Ex. 7–7 a. Journal entries (explanations omitted) for Parry Corporation, Oct. 31, 2006:
Investment in Samuel Company Common Stock 50,000
Intercompany Investment Income 50,000
Intercompany Investment Income 25,000
Investment in Samuel Company Common Stock 25,000
Intercompany Dividends Receivable 20,000
Investment in Samuel Company Common Stock 20,000
b. Working paper elimination (explanation omitted) for Parry Corporation and subsidiary,
Oct. 31, 2006:
Common StockSamuel 100,000
Additional Paid-in CapitalSamuel 150,000
Retained EarningsSamuel 200,000
Plant Assets (net)Samuel ($250,000 – $25,000) 225,000
GoodwillSamuel 60,000
Intercompany Investment IncomeParry ($50,000 – $25,000) 25,000
Cost of Goods SoldSamuel 25,000
Investment in Samuel Company Common StockParry
($760,000 + $50,000 – $25,000 – $20,000) 765,000
Dividends DeclaredSamuel 20,000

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Solutions Manual, Chapter 7 235
Ex. 7–8 a. Journal entries for Pulp Corporation, Jan. 31, 2006:
Investment in Stump Company Common Stock 240,000
Intercompany Investment Income 240,000
Cash 120,000
Investment in Stump Company Common Stock 120,000
Intercompany Investment Income ($20,000 + $20,000) 40,000
Investment in Stump Company Common Stock 40,000

b. PULP CORPORATION AND SUBSIDIARY


Working Paper Elimination
January 31, 2006

Common Stock, no par or stated valueStump 100,000


Retained EarningsStump 180,000
Intercompany Investment IncomePulp ($240,000 – $40,000) 200,000
Plant AssetsStump ($100,000 – $20,000) 80,000
GoodwillStump 40,000
Cost of Goods SoldStump ($20,000 + $20,000) 40,000
Investment in Stump Company Common StockPulp
($440,000 + $240,000 – $120,000 – $40,000) 520,000
Dividends DeclaredStump 120,000
Ex. 7–9 Retained Earnings of Subsidiary
Date Explanation Debit Credit Balance
2006
Dec. 31 Close net income not available for
dividends ($45,500 – $20,000) 25,500 25,500 cr
2007
Dec. 31 Close net income not available for
dividends ($85,500 – $50,000) 35,500 61,000 cr
Ex. 7–10 Computation of balance of Pitt Corporation’s Intercompany Investment Income ledger account,
Mar. 31, 2006:
Pitt’s share of Scow’s net loss for Year 2006 ($130,000 x 0.90) $117,000
Adjustments -0-*
Pitt’s debit balance of the Intercompany Investment Income account $117,000
*Impairment of goodwill attributable to a business combination with a partially owned
subsidiary is debited to the parent company’s Impairment Loss ledger account.
Ex. 7–11 Balance of Ply Corporation’s Investment in Spade Company Common Stock ledger account,
Dec. 31, 2006:
Cost of investment, Jan. 2, 2006 $345,000
Add: Ply’s share of Spade’s net income (Intercompany Investment Income
account balance) ($160,000 x 0.75) 120,000
Less: Dividends declared by subsidiary (60,000)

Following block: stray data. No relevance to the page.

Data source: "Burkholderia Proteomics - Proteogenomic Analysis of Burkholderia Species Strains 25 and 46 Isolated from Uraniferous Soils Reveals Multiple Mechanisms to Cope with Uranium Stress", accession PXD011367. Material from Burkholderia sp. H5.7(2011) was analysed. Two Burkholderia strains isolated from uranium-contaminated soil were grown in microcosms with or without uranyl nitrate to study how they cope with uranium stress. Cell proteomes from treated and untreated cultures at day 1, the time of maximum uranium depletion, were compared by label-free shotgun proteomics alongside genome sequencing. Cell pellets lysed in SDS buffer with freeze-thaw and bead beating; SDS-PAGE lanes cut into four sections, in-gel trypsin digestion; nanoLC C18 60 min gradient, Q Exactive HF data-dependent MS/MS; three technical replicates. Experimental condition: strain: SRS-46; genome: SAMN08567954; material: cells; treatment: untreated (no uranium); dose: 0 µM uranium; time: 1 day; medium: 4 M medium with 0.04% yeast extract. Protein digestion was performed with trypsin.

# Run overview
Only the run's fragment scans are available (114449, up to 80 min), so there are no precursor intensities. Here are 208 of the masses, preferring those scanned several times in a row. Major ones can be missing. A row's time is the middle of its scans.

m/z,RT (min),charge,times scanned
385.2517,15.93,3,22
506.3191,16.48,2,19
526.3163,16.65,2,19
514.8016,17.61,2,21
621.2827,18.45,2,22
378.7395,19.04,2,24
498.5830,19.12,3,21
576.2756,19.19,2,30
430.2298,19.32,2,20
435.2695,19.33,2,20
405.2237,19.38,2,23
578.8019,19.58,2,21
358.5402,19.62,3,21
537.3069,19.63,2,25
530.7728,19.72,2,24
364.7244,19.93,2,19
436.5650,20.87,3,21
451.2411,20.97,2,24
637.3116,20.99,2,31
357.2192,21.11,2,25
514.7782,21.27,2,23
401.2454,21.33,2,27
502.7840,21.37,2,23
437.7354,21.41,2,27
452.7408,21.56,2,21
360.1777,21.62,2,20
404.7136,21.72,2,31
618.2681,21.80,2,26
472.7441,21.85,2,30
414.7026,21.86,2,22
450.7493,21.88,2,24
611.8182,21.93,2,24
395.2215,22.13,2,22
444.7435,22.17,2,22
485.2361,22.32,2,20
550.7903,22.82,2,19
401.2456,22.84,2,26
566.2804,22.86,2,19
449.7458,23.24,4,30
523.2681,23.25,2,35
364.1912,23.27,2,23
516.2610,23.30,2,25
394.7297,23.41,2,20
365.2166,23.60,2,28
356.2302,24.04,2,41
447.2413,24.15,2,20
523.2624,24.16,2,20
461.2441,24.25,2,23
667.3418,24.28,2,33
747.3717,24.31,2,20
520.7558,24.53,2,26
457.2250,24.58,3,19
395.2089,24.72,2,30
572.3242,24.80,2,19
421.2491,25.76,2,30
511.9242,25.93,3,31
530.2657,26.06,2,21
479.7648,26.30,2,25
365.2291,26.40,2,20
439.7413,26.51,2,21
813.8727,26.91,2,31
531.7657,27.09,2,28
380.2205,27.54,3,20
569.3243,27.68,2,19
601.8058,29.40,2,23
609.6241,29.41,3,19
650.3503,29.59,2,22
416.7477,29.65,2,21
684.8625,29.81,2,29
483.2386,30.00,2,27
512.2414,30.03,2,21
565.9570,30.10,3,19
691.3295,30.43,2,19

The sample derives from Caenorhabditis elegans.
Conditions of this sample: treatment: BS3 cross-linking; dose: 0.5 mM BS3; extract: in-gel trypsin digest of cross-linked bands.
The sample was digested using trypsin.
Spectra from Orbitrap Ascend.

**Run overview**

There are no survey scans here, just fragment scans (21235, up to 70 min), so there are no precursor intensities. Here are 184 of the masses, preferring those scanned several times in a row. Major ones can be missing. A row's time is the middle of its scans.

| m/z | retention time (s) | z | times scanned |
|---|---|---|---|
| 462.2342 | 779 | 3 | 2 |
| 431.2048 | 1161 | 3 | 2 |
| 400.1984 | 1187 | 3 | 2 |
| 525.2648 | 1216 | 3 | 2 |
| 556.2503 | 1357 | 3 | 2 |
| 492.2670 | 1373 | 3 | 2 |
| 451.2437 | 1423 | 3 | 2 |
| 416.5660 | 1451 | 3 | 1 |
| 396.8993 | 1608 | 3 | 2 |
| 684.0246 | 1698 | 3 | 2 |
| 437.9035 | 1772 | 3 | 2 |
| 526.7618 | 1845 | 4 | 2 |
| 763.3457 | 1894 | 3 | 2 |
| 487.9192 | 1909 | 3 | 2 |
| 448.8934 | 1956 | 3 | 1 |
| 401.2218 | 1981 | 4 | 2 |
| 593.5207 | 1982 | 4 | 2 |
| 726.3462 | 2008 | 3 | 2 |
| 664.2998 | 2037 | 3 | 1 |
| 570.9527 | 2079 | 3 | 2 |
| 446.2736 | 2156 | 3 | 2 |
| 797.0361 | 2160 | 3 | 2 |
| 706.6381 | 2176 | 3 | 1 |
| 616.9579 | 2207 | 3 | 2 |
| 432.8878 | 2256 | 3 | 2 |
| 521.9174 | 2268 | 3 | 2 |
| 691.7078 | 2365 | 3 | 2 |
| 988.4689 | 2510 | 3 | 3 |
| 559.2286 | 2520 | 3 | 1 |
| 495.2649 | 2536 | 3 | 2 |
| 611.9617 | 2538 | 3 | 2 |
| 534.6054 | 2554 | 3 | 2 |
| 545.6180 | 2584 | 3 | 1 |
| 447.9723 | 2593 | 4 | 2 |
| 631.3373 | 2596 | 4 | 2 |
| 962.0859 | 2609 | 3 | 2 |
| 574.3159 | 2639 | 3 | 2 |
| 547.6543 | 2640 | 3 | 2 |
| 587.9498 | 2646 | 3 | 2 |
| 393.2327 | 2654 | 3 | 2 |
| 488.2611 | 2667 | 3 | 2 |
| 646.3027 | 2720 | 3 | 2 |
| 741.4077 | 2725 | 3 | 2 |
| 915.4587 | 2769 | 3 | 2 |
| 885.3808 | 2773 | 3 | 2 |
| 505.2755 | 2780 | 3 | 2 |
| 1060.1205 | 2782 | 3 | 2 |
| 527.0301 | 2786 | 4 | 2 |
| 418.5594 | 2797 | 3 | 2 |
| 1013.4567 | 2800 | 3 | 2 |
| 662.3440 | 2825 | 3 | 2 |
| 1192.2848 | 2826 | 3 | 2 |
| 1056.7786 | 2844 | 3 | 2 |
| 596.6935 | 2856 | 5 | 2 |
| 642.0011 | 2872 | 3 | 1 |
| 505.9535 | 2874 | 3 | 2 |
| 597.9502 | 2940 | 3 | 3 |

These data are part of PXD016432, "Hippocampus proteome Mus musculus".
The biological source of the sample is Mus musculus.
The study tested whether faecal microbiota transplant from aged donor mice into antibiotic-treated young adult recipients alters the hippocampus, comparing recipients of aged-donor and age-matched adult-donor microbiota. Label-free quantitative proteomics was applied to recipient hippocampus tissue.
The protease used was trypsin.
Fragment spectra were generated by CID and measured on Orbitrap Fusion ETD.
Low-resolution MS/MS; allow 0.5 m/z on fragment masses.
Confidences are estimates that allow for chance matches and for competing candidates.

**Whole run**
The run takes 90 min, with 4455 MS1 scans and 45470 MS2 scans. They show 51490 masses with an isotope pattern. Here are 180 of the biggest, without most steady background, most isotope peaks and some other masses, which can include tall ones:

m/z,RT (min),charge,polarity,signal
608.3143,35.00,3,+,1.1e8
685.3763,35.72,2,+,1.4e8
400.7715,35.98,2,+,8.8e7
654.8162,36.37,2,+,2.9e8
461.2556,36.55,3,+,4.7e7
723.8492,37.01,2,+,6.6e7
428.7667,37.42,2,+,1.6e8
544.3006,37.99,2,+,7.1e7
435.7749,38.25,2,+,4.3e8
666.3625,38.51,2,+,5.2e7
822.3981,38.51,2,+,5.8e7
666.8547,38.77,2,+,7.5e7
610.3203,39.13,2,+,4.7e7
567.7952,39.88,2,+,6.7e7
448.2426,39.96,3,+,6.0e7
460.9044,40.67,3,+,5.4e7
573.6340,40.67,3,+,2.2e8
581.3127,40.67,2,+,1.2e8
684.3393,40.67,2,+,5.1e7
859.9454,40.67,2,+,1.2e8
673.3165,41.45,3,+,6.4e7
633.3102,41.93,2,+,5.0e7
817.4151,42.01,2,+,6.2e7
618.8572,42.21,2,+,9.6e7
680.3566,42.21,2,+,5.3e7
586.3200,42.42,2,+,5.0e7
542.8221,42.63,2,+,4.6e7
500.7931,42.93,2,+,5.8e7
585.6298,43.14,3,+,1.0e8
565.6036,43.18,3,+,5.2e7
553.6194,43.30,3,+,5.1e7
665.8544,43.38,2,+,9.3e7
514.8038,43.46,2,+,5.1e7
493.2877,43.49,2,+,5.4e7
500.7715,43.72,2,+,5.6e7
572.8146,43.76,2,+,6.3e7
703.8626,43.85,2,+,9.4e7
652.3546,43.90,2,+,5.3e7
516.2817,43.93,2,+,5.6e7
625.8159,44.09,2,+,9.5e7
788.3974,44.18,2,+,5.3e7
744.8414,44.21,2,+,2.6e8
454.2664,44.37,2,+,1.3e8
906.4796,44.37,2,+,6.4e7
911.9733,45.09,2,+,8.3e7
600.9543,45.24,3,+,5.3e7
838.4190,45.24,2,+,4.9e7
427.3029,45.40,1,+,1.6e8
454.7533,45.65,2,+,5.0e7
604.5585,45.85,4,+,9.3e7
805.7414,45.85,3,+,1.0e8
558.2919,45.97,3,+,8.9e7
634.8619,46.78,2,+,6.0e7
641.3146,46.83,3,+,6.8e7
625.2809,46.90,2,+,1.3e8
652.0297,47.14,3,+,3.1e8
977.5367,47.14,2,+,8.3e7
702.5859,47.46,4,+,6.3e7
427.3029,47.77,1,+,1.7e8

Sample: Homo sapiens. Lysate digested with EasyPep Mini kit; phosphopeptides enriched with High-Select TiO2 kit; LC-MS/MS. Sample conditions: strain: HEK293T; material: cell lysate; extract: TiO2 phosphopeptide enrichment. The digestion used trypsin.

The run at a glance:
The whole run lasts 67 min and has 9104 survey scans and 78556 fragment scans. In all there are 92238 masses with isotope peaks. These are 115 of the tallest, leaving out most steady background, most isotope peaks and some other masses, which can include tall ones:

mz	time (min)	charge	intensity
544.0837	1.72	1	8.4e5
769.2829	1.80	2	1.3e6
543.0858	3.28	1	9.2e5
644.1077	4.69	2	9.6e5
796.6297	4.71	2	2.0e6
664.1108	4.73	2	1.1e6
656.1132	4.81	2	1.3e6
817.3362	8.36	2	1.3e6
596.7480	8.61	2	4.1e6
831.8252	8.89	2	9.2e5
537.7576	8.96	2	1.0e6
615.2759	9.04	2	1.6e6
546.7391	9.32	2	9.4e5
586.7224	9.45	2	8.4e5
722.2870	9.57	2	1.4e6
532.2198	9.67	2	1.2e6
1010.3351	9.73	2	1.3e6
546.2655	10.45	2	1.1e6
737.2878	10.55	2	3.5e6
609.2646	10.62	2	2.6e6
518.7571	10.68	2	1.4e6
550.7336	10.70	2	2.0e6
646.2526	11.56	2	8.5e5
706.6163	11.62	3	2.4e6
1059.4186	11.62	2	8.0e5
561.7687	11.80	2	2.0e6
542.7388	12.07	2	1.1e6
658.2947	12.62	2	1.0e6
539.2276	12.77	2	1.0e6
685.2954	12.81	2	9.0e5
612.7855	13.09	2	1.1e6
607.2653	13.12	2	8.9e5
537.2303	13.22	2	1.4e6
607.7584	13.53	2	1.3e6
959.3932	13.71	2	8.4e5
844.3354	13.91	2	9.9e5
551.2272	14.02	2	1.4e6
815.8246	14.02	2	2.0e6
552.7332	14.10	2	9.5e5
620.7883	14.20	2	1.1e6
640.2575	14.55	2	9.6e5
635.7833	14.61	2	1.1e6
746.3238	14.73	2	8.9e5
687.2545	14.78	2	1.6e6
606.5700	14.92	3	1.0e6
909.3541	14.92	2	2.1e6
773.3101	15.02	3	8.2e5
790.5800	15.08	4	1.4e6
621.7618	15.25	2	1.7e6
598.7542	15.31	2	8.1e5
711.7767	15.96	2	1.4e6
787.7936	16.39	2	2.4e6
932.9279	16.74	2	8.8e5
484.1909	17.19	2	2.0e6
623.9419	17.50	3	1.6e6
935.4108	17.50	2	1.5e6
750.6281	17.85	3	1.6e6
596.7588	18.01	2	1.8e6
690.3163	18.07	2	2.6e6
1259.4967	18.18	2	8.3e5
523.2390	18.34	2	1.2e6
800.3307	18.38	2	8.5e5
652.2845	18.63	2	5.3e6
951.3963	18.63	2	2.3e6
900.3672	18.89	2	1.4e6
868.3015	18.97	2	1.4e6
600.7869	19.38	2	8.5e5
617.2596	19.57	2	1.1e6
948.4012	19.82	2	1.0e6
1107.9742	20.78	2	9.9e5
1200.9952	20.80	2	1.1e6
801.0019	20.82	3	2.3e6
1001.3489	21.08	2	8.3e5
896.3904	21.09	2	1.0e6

Balance, Dec. 31, 2006 $405,000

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236 Modern Advanced Accounting, 10/e
Ex. 7–12 Consolidated retained earnings of Plain Corporation and subsidiary, Dec. 31, 2006:
Plain Corporation’s Retained Earnings ledger account balance, Jan. 2, 2006 $500,000
Add: Plain’s net income, year ended Dec. 31, 2006 200,000*
Subtotal $700,000
Less: Plain’s dividends, year ended Dec. 31, 2006 50,000
Total of Plain’s Retained Earnings and Retained Earnings of Subsidiary post-
closing ledger account balances, Dec. 31, 2006 (equal to consolidated retained
earnings) $650,000
*Includes Plain’s share of Sano’s Year 2006 net income under the equity
method of accounting.
Ex. 7–13 Consolidated net income of Pinson Corporation and subsidiary for Year 2006:
Net income of Pinson Corporation, exclusive of intercompany investment
income $145,000
Add: Pinson’s share of net income of Solomon ($120,000 x 0.90) 108,000
Consolidated net income $253,000
Ex. 7–14 a. Journal entries for Pallid Corporation, Jan. 31, 2006:
Investment in Sallow Company Common Stock ($120,000 x
0.85) 102,000
Intercompany Investment Income 102,000
Intercompany Dividends Receivable ($60,000 x 0.85) 51,000
Investment in Sallow Company Common Stock 51,000
Intercompany Investment Income [($10,000 + $5,000) x 0.85] 12,750
Investment in Sallow Company Common Stock 12,750
b. PALLID CORPORATION AND SUBSIDIARY
Working Paper Eliminations
January 31, 2006
(a) Common Stock, no par or stated valueSallow 50,000
Retained EarningsSallow 90,000
Intercompany Investment IncomePallid
($102,000 – $12,750) 89,250
Plant AssetsSallow ($50,000 – $5,000) 45,000
GoodwillPallid 20,000
Cost of Goods SoldSallow ($10,000 + $5,000) 15,000
Investment in Sallow Company Common
StockPallid ($190,000 + $102,000 – $51,000
– $12,750) 228,250
Dividends DeclaredSallow 60,000
Minority Interest in Net Assets of Subsidiary
[$30,000 – ($60,000 x 0.15)] 21,000

(b) Minority Interest in Net Income of Subsidiary [($120,000


– $15,000) x 0.15] 15,750
Minority Interest in Net Assets of Subsidiary 15,750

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Solutions Manual, Chapter 7 237
Ex. 7–15 Statement of retained earnings section of working paper for consolidated financial statements
of Putter Corporation and subsidiary, year ended May 31, 2007:
Eliminations
Putter Simmer increase
Corporation Company (decrease) Consolidated
Retained earnings,
beginning of year 692,000 150,000 (a) (122,000) 720,000
Net income to parent 180,000 120,000 (120,000) 180,000
Subtotal 872,000 270,000 (242,000) 900,000
Dividends declared 90,000 50,000 (a) (50,000) 90,000
Retained earnings,
end of year 782,000 220,000 (192,000) 810,000
Ex. 7–16 Closing entries for Parton Corporation, May 31, 2006:
Sales 840,000
Intercompany Investment Income 95,000
Income Summary 935,000
Income Summary 590,000
Cost of Goods Sold 378,000
Operating Expenses and Income Taxes Expense 212,000
Income Summary ($935,000 – $590,000) 345,000
Retained Earnings of Subsidiary ($95,000 – $60,000) 35,000
Retained Earnings ($345,000 – $35,000) 310,000
Retained Earnings 50,000
Dividends Declared 50,000